Posted 7/30/21

Anger releases the energy of repulsion.  In contrast, love releases the energy of attraction.  I ask myself, “How do I want to engage the universe?”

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Anger releases the energy of repulsion.  In contrast, love releases the energy of attraction.  I ask myself, “How do I want to engage the universe?”

There’s no doubt, anger sets off vibrations. In a feedback loop, anger begets more anger as it ricochets between people.  Once this reciprocal action begins, it’s difficult to back down.  Why?  Because, with anger we are fighting to have it our way.  With anger we are demanding to be heard and to be right.

What does anger do for us?  When we’re angry we feel strong, puffed up.  We feel untouched by disappointment and rejection.  Anger helps us create an illusion of power.  This is an illusion based on fear.  

In its relationship to fear, anger is often triggered by the awakening of traumatic memories.  Traumatic memories are not mediated intellectually.  Trauma in encoded in the cells of the body and are awakened by sensory associations.  These associations could be to a smell, a sight, a pain.  Once triggered by the traumatic associations, the body is ready for fight or flight.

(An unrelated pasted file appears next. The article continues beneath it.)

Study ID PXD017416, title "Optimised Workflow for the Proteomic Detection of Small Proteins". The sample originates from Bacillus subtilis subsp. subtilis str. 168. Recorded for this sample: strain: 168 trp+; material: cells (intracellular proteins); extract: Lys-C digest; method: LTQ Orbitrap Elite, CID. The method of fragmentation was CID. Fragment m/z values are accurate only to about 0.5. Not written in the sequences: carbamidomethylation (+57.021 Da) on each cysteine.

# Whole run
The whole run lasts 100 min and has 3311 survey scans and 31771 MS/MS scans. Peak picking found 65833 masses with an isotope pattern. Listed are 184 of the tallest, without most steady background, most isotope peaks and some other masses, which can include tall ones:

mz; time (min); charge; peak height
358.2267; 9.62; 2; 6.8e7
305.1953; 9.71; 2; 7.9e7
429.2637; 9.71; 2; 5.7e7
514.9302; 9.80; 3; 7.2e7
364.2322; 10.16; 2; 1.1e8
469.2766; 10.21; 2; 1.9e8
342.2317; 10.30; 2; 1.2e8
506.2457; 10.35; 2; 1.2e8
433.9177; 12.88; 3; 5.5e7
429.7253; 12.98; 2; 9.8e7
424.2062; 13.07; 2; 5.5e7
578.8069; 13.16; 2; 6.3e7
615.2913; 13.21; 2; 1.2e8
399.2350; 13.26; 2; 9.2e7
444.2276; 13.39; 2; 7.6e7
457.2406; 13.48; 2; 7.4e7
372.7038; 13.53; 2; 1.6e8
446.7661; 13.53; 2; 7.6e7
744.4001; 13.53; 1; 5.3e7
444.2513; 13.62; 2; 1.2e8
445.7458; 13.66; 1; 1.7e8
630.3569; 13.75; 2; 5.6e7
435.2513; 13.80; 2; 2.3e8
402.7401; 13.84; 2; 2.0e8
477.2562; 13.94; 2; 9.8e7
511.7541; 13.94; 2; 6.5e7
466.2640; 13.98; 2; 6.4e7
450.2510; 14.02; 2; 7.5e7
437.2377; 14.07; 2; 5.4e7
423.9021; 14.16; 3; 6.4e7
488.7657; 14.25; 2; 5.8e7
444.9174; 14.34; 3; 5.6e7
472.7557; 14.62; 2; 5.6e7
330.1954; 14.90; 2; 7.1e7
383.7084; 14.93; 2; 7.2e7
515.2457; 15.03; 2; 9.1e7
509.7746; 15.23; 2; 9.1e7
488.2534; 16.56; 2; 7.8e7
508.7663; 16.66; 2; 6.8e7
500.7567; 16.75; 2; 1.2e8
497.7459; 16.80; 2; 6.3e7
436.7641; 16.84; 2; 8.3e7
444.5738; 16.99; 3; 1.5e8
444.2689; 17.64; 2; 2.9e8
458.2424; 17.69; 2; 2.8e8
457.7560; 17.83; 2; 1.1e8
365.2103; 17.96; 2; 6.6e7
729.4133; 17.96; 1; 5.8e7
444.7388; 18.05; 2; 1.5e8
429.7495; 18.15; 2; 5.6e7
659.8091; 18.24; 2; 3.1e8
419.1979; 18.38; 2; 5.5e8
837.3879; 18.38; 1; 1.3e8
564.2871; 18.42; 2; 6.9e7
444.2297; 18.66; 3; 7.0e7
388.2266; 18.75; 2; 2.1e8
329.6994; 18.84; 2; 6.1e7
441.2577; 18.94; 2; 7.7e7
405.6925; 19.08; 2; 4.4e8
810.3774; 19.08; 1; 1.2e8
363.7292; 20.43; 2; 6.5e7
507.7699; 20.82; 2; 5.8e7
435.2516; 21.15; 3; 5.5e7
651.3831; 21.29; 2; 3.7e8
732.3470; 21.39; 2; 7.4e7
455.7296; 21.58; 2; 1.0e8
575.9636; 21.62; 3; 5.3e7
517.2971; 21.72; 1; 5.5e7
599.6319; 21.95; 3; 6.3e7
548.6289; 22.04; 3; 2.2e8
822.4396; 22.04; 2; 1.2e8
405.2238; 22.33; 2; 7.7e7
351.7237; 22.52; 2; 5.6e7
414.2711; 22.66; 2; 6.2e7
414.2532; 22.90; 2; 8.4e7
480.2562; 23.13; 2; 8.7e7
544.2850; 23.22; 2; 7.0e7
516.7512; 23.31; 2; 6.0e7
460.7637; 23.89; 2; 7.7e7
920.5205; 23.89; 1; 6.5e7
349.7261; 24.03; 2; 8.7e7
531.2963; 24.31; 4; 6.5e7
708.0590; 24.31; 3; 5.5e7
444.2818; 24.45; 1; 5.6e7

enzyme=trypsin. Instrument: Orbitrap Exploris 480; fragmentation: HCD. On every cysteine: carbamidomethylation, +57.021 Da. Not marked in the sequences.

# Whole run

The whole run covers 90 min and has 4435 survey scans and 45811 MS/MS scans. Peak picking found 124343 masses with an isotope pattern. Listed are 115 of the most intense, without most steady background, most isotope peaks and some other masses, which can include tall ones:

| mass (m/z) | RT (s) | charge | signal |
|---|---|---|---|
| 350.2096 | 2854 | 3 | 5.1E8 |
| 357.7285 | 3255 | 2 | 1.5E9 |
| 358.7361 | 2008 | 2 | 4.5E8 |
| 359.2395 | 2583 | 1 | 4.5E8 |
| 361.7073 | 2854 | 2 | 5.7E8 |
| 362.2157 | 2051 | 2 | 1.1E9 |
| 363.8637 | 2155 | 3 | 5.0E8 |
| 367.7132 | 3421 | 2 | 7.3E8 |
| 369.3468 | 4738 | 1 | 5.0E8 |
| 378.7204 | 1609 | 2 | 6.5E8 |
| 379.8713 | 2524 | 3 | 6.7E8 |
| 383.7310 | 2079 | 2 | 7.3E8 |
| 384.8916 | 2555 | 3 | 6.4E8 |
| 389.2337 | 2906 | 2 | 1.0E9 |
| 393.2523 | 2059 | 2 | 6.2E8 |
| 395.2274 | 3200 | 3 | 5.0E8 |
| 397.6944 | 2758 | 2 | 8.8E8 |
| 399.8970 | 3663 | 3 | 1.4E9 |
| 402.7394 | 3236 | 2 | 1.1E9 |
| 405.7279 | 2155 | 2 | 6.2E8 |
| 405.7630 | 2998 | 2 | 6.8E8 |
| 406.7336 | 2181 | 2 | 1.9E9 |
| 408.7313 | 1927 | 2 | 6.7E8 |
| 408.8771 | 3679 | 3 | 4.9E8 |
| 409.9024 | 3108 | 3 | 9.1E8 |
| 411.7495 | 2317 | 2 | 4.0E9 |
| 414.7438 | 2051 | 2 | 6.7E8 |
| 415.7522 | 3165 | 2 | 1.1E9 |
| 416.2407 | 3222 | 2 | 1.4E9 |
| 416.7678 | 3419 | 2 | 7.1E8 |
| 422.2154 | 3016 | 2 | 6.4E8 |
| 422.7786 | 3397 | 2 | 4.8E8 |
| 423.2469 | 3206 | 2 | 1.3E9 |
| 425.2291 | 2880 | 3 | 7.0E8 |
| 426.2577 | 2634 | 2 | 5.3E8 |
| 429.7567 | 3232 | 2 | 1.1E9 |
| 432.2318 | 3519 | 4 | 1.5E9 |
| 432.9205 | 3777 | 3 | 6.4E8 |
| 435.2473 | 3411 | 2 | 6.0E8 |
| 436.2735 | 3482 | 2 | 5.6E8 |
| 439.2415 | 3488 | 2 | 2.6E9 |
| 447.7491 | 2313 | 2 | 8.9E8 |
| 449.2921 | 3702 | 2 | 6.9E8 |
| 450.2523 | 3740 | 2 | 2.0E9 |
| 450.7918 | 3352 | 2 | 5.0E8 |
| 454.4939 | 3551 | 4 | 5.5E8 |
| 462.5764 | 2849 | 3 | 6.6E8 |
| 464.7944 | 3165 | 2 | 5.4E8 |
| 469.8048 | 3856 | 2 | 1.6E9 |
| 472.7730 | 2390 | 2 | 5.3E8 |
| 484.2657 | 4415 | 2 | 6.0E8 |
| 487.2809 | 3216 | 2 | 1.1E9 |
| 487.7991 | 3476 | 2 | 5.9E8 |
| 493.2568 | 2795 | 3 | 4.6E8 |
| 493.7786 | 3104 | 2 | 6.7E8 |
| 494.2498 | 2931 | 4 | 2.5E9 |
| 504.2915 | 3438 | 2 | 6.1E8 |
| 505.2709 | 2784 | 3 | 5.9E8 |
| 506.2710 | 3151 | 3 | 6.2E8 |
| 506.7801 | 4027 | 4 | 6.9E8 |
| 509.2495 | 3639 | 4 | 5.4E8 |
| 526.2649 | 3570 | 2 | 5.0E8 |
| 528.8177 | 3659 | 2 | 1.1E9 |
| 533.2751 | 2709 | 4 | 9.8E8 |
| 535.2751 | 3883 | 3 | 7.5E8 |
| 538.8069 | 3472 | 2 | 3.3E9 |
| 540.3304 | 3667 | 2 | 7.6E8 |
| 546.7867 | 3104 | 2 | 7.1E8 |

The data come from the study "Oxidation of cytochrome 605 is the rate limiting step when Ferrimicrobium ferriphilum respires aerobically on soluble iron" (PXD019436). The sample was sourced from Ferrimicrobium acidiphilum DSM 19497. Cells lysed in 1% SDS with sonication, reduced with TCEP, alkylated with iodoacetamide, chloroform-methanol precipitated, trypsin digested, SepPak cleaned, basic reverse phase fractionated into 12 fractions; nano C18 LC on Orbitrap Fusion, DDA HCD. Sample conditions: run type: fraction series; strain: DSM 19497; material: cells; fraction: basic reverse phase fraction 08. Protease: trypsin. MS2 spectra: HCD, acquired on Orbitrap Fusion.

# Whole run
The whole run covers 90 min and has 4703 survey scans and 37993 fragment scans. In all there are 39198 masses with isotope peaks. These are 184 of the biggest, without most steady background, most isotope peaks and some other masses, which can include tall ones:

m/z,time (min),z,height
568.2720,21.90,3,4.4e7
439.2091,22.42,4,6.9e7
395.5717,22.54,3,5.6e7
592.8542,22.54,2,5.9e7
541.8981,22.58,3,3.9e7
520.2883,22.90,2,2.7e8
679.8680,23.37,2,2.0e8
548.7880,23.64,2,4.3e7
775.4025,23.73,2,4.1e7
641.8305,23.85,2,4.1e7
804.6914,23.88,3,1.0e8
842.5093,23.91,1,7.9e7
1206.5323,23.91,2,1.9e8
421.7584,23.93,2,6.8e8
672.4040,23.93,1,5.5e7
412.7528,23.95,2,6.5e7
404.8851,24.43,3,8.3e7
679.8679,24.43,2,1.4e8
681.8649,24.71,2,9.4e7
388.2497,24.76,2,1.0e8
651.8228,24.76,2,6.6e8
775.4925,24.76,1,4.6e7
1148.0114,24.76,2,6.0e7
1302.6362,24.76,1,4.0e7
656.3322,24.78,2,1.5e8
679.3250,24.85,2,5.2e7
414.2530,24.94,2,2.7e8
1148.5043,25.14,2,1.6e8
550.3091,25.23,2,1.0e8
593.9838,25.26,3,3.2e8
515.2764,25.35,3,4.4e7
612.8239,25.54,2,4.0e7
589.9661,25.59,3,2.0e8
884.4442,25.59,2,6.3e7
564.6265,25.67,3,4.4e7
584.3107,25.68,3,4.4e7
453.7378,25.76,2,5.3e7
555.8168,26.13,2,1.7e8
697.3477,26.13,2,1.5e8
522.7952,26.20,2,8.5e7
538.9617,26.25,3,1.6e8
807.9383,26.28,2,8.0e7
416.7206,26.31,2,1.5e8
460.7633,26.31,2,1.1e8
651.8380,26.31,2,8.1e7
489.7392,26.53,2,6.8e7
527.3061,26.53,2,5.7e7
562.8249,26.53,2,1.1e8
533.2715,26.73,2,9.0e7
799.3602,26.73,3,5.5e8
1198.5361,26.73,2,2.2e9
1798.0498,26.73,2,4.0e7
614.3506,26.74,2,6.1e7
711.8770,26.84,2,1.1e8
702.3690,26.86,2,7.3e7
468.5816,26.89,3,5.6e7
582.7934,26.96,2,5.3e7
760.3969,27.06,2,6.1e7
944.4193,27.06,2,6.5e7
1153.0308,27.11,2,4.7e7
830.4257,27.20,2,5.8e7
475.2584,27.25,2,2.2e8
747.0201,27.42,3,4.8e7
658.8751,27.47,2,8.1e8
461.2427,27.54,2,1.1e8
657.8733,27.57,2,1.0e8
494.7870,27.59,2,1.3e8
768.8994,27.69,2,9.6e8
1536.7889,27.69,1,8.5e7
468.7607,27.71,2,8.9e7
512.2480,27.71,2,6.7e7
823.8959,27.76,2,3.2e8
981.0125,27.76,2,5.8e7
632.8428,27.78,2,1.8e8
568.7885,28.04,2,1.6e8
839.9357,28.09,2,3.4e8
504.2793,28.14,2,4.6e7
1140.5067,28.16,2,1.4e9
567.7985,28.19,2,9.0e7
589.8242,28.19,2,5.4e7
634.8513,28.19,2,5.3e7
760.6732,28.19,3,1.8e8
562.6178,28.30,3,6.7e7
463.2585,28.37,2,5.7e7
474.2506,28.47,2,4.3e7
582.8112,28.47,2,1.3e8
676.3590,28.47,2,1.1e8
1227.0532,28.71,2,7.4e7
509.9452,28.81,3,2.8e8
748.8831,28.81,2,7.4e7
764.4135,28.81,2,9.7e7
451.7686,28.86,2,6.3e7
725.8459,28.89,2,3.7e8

Anger is part of trauma’s aggressive protective response.  I may awake from a bad dream, triggered and ready to defend myself.  I must remind myself that I am safe, breathe consciously, and begin to lower my reactivity.  Otherwise, a defensive anger leads off my day and reverberates through my activities.  

Like any bad habit, anger starts off by giving a false sense of security.  Slowly that security gives way to self-doubt and loss of confidence. I could either intensify my anger, driving forward for dominance.  Or I could back off, address my inner pain and choose a better way to operate.  This brings in the wonderful virtue of humility.  Acknowledging being wrong has its own solace.  

Sometimes anger seethes under the surface.  We act as if nothing is bothering us.  But anger leaks out.  The more we try to cover it over, the more we subtly communicate our dissatisfaction in ways we call passive-aggressive.  So, I may say I support your efforts but show up late and unprepared when action is called for.  You hear my words of support, but you see my actions and feel the lack of support.  With his conflict between my words and actions, you have the delicate task of not getting trapped on either side of the mixed message and carefully extricating yourself.  I have the task of acknowledging my ambivalence and honestly assessing what I really want to communicate.

Anger informs us of our inner conflicts.  When we allow anger to lead us into self-inquiry, we learn more about ourselves and how we can more loving.

Art of Being, Dr. Deborah Chandler, anger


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